“I never knew you felt that way about him,” I admitted. “I mean, I knew you liked him, but I never knew you loved him.”

“I did,” Annie cried, and I heard her wipe her nose. “I really did.”

“So, why’d he break up with you?” I asked, hoping I wasn’t treading on unstable ground. “Did he give you a reason?”

Now Annie’s tone held more contempt than sorrow. “Well, he said, ‘I’m getting bored. I need some variety in my life.’ Can you believe him? He just got sick of me,” she wailed, her voice her own again, and full of anguish. “What did I do wrong?”

“You didn’t do anything,” I made sure to tell her quickly and firmly. “It wasn’t your fault. He’s the one who broke up with you. It’s his problem. This breakup doesn’t mean that there’s something wrong with you. You’re perfectly lovable just the way you are.” I was full of words of wisdom, and I hadn’t been able to share that with Annie in a while.

“I guess you’re right,” Annie murmured, but I could tell she wasn’t totally convinced. There was nothing I could do about that. I couldn’t change how she felt about herself; all I could do was make sure to be there for her when she needed some encouraging words.

Through the phone I could hear Annie starting to cry again, and the sound made me hurt inside. It reminded me of the time when another boy Annie had liked dumped her, and I remember hugging her as she cried on my window seat. I had told her then that she would get through it, and she had, which meant that she could get over this, too. When I spoke, I made sure to keep my voice gentle and calm. “You two had such a long, wonderful time together, though, right?”

I thought maybe I detected a hint of a smile in Annie’s voice when she replied. “Oh, yeah, definitely. The best.”

“I never heard a lot about the relationship,” I pointed out. “Tell me about it.”

And suddenly she was talking to me. Serious, just-like-old-times talking. Remembering brought painful memories up to the surface, but also pleasant ones, and she started to laugh more often than she cried. As we talked, I could almost feel the gap of two years starting to close, and even though I knew it wouldn’t stay closed long, I was just happy that we could regain our old friendship, even just for a little bit. Things felt back to normal again, almost perfect. But even though I tried to tell myself otherwise, I knew this wouldn’t last. The next time Annie and a guy break up, we will have this conversation again, and things will feel normal. Yet, in between the start of a new relationship and the end of it, I will be second to Annie’s new boyfriend, her new friends, her new clothes, her new schedule, her new personality. We will revert back to what we had been only last week—acquaintances. Distant friends.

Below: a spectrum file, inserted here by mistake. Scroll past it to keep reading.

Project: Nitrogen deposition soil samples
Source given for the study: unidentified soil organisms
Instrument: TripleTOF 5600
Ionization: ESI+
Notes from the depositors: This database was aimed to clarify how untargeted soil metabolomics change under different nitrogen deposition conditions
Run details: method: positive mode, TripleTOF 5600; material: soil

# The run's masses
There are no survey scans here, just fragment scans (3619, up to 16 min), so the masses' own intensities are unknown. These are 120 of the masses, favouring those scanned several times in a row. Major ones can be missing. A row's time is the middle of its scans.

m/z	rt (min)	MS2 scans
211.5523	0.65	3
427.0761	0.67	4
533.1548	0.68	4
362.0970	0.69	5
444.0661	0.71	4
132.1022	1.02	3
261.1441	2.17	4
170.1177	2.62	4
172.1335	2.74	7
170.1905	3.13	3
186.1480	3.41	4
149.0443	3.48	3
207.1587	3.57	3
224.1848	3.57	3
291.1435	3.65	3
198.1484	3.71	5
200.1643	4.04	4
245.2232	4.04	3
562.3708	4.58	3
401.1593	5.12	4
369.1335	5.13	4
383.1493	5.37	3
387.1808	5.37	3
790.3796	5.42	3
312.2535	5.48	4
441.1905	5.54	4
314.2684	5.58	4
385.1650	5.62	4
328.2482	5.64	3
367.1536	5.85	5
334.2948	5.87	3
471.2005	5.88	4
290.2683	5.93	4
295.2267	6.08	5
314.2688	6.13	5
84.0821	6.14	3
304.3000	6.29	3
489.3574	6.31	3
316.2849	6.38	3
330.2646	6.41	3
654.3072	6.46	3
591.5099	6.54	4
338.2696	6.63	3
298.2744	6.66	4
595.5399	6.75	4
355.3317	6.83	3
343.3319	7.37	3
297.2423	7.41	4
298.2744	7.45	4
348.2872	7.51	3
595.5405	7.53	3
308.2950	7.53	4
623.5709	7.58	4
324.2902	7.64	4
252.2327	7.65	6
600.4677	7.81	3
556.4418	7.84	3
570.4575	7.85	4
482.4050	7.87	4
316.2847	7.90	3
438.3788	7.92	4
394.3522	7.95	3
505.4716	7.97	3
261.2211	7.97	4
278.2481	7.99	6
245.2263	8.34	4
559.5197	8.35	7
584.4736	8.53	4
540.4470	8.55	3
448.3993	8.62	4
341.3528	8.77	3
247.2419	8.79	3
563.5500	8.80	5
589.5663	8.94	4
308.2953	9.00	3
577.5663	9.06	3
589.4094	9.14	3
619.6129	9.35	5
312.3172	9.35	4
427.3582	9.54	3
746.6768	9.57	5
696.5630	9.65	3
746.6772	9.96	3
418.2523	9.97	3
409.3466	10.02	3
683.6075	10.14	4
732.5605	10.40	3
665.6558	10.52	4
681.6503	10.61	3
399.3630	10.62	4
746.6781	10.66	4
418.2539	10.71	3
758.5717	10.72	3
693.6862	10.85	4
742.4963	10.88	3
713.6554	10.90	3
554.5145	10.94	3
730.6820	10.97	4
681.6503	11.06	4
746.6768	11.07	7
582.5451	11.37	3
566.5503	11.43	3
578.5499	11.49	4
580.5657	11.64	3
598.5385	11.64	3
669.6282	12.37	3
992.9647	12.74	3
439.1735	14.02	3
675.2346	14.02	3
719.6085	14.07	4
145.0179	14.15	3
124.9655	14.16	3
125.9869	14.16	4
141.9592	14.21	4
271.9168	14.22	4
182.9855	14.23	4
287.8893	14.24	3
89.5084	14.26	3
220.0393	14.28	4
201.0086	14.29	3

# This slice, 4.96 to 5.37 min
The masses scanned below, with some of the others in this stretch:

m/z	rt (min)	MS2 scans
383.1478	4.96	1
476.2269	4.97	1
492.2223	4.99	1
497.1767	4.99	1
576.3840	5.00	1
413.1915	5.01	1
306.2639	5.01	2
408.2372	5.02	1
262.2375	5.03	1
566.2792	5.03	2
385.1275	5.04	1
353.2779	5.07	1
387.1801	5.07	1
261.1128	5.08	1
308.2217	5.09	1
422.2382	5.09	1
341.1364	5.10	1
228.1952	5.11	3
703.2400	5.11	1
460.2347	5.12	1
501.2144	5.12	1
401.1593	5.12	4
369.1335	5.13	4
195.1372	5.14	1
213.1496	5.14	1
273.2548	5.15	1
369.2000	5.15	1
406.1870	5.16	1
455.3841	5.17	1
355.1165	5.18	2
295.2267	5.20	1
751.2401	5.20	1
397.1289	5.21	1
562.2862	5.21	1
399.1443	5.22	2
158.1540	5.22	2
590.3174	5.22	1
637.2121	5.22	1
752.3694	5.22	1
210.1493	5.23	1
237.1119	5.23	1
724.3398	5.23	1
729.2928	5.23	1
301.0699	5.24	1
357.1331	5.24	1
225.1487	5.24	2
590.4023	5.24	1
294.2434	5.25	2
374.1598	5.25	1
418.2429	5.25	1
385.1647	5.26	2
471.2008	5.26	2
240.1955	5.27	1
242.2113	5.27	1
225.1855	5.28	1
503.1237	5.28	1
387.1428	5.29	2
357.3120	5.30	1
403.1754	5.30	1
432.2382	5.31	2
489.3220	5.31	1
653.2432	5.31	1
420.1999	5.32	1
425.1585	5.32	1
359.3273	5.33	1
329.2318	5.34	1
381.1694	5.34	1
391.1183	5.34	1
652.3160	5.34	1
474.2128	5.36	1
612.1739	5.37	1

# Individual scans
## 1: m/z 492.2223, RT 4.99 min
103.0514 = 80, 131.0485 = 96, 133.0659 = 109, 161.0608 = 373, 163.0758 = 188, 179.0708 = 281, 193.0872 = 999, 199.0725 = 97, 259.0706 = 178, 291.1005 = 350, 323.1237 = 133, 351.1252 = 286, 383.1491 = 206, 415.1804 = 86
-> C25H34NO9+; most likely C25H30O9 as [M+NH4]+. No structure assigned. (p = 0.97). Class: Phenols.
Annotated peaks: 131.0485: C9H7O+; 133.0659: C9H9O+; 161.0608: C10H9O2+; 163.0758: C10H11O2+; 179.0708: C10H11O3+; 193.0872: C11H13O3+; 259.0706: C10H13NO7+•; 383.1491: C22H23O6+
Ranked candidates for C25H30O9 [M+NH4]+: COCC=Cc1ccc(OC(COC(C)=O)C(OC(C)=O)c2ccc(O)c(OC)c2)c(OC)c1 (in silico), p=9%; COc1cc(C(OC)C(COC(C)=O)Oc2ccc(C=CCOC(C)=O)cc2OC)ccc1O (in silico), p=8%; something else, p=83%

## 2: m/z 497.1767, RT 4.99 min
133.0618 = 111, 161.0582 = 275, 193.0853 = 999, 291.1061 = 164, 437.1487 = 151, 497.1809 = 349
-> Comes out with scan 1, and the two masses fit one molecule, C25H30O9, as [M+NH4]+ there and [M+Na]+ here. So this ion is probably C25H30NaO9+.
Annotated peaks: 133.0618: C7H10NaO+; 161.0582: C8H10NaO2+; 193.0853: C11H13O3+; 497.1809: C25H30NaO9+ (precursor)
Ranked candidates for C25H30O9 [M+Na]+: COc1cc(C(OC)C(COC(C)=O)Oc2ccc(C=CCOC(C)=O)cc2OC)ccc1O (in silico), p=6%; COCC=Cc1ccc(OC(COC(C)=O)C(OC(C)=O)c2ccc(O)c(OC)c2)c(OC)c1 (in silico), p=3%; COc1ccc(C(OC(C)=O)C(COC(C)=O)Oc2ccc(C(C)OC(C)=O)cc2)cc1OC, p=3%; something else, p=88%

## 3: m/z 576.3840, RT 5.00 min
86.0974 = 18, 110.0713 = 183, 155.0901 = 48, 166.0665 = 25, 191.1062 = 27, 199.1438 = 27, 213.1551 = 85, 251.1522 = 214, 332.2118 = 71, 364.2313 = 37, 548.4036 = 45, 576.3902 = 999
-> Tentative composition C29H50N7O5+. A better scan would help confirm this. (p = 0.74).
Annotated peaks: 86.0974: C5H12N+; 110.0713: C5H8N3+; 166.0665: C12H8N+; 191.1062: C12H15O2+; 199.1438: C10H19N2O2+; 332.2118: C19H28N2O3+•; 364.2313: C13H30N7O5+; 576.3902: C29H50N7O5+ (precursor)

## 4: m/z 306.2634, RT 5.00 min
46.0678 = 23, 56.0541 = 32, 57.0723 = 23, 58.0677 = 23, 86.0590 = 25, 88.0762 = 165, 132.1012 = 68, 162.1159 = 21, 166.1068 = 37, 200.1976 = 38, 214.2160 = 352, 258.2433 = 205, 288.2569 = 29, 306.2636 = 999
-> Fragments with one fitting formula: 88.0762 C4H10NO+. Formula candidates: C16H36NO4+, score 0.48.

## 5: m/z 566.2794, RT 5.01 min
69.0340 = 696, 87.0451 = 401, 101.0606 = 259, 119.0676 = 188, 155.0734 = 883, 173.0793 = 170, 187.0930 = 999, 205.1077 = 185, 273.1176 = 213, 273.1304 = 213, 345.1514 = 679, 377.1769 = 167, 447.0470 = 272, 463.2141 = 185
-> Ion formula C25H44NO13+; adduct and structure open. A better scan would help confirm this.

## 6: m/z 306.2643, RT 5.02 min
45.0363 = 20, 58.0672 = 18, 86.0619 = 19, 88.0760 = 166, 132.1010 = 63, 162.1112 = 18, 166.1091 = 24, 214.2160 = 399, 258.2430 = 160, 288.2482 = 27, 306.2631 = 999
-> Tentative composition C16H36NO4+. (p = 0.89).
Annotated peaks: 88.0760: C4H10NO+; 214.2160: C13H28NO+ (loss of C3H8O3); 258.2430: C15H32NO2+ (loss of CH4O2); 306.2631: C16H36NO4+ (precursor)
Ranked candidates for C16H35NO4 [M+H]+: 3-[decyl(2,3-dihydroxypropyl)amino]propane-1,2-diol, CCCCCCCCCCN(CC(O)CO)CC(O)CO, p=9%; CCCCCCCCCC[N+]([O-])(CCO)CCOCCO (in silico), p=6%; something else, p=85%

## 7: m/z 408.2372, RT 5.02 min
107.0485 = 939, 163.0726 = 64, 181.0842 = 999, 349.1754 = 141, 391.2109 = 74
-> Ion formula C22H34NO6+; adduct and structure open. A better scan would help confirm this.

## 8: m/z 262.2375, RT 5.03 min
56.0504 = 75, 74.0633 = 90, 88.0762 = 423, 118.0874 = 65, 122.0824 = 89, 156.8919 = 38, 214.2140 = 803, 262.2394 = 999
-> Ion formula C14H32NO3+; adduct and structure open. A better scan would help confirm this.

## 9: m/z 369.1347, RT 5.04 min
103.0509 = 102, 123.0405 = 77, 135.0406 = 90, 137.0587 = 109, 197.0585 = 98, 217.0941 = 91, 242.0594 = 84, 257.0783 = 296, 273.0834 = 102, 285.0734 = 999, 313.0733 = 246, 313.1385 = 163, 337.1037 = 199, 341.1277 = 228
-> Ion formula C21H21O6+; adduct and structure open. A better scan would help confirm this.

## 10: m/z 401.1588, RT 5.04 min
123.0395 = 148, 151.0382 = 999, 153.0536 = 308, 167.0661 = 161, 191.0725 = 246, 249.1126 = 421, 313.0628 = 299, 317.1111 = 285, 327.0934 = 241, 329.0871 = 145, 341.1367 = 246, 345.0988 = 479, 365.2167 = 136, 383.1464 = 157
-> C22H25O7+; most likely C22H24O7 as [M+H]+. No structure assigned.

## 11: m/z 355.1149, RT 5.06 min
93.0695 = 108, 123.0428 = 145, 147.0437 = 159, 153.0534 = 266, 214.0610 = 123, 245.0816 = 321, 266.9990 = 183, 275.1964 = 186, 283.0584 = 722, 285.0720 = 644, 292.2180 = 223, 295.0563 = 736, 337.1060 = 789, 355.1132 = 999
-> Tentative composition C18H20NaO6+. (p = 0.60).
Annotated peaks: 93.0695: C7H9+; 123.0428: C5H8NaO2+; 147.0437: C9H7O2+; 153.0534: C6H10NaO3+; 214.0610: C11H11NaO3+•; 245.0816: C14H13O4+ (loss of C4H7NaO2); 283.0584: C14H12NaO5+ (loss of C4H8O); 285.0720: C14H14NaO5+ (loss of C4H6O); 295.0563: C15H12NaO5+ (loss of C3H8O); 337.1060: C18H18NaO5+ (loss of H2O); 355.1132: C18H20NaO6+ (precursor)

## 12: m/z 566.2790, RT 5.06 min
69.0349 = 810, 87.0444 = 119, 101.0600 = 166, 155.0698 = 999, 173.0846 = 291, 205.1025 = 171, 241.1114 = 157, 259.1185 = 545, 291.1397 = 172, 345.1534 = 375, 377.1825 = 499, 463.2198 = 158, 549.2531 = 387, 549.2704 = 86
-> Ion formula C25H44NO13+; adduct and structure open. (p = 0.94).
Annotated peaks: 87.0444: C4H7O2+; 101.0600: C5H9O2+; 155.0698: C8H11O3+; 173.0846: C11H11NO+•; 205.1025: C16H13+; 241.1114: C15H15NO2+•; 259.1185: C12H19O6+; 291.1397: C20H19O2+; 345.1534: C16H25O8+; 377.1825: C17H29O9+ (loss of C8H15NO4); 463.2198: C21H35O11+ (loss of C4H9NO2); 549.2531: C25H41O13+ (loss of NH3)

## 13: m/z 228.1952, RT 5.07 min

I didn’t care. I had other friends, other activities, other ideas to explore. Our lives would continue on separately, mine going one way, hers the other. I understood that. We were two different people now, with different views, attitudes, personalities, lives. We weren’t as close as before, but we were still friends, and I wasn’t the kind of person to drop old friends for new. Maybe Annie didn’t care as much about our friendship as I did, maybe sometimes I was there for her more than she was there for me, and maybe sometimes I came second on Annie’s list. I knew this, and I didn’t care. I would always be there for Annie. We had been friends for so long, and I wasn’t about to give that up.

“I have to go soon. I promised Bailey I’d call her tonight. But first, I want to thank you,” Annie said, and her voice, I knew, was sincere. “You’ve always been such a good friend, Melinda. I know I must bore you to death with all this, but you still listen. Thanks.” Annie knew what a good friend was; she just couldn’t find it in herself to apply the knowledge. She was too confused, too unsure of herself, too caught up in the rush of teenage life. I understood that, too.

“I’m glad you’re feeling better,” I said sincerely. The conversation was coming to a close.

Annie thought for a minute. “It’s going to take a long time to heal. I’m just going to miss him for a while.” Annie grew more reflective, and her voice softer, more thoughtful, as she struggled to put her feelings into words. “We were so close. . . . It almost feels . . . It almost feels like a part of me has been taken away, a part I can’t get back.” She struggled for words. “Like . . . things feel different, like they won’t ever be the same again.” Annie sighed, frustrated. “Do you get what I’m trying to say?”

My voice was wobbly, and my cheeks were wet. “I know exactly what you mean,” I told her. And I did understand—every word she said.

Melinda Favreau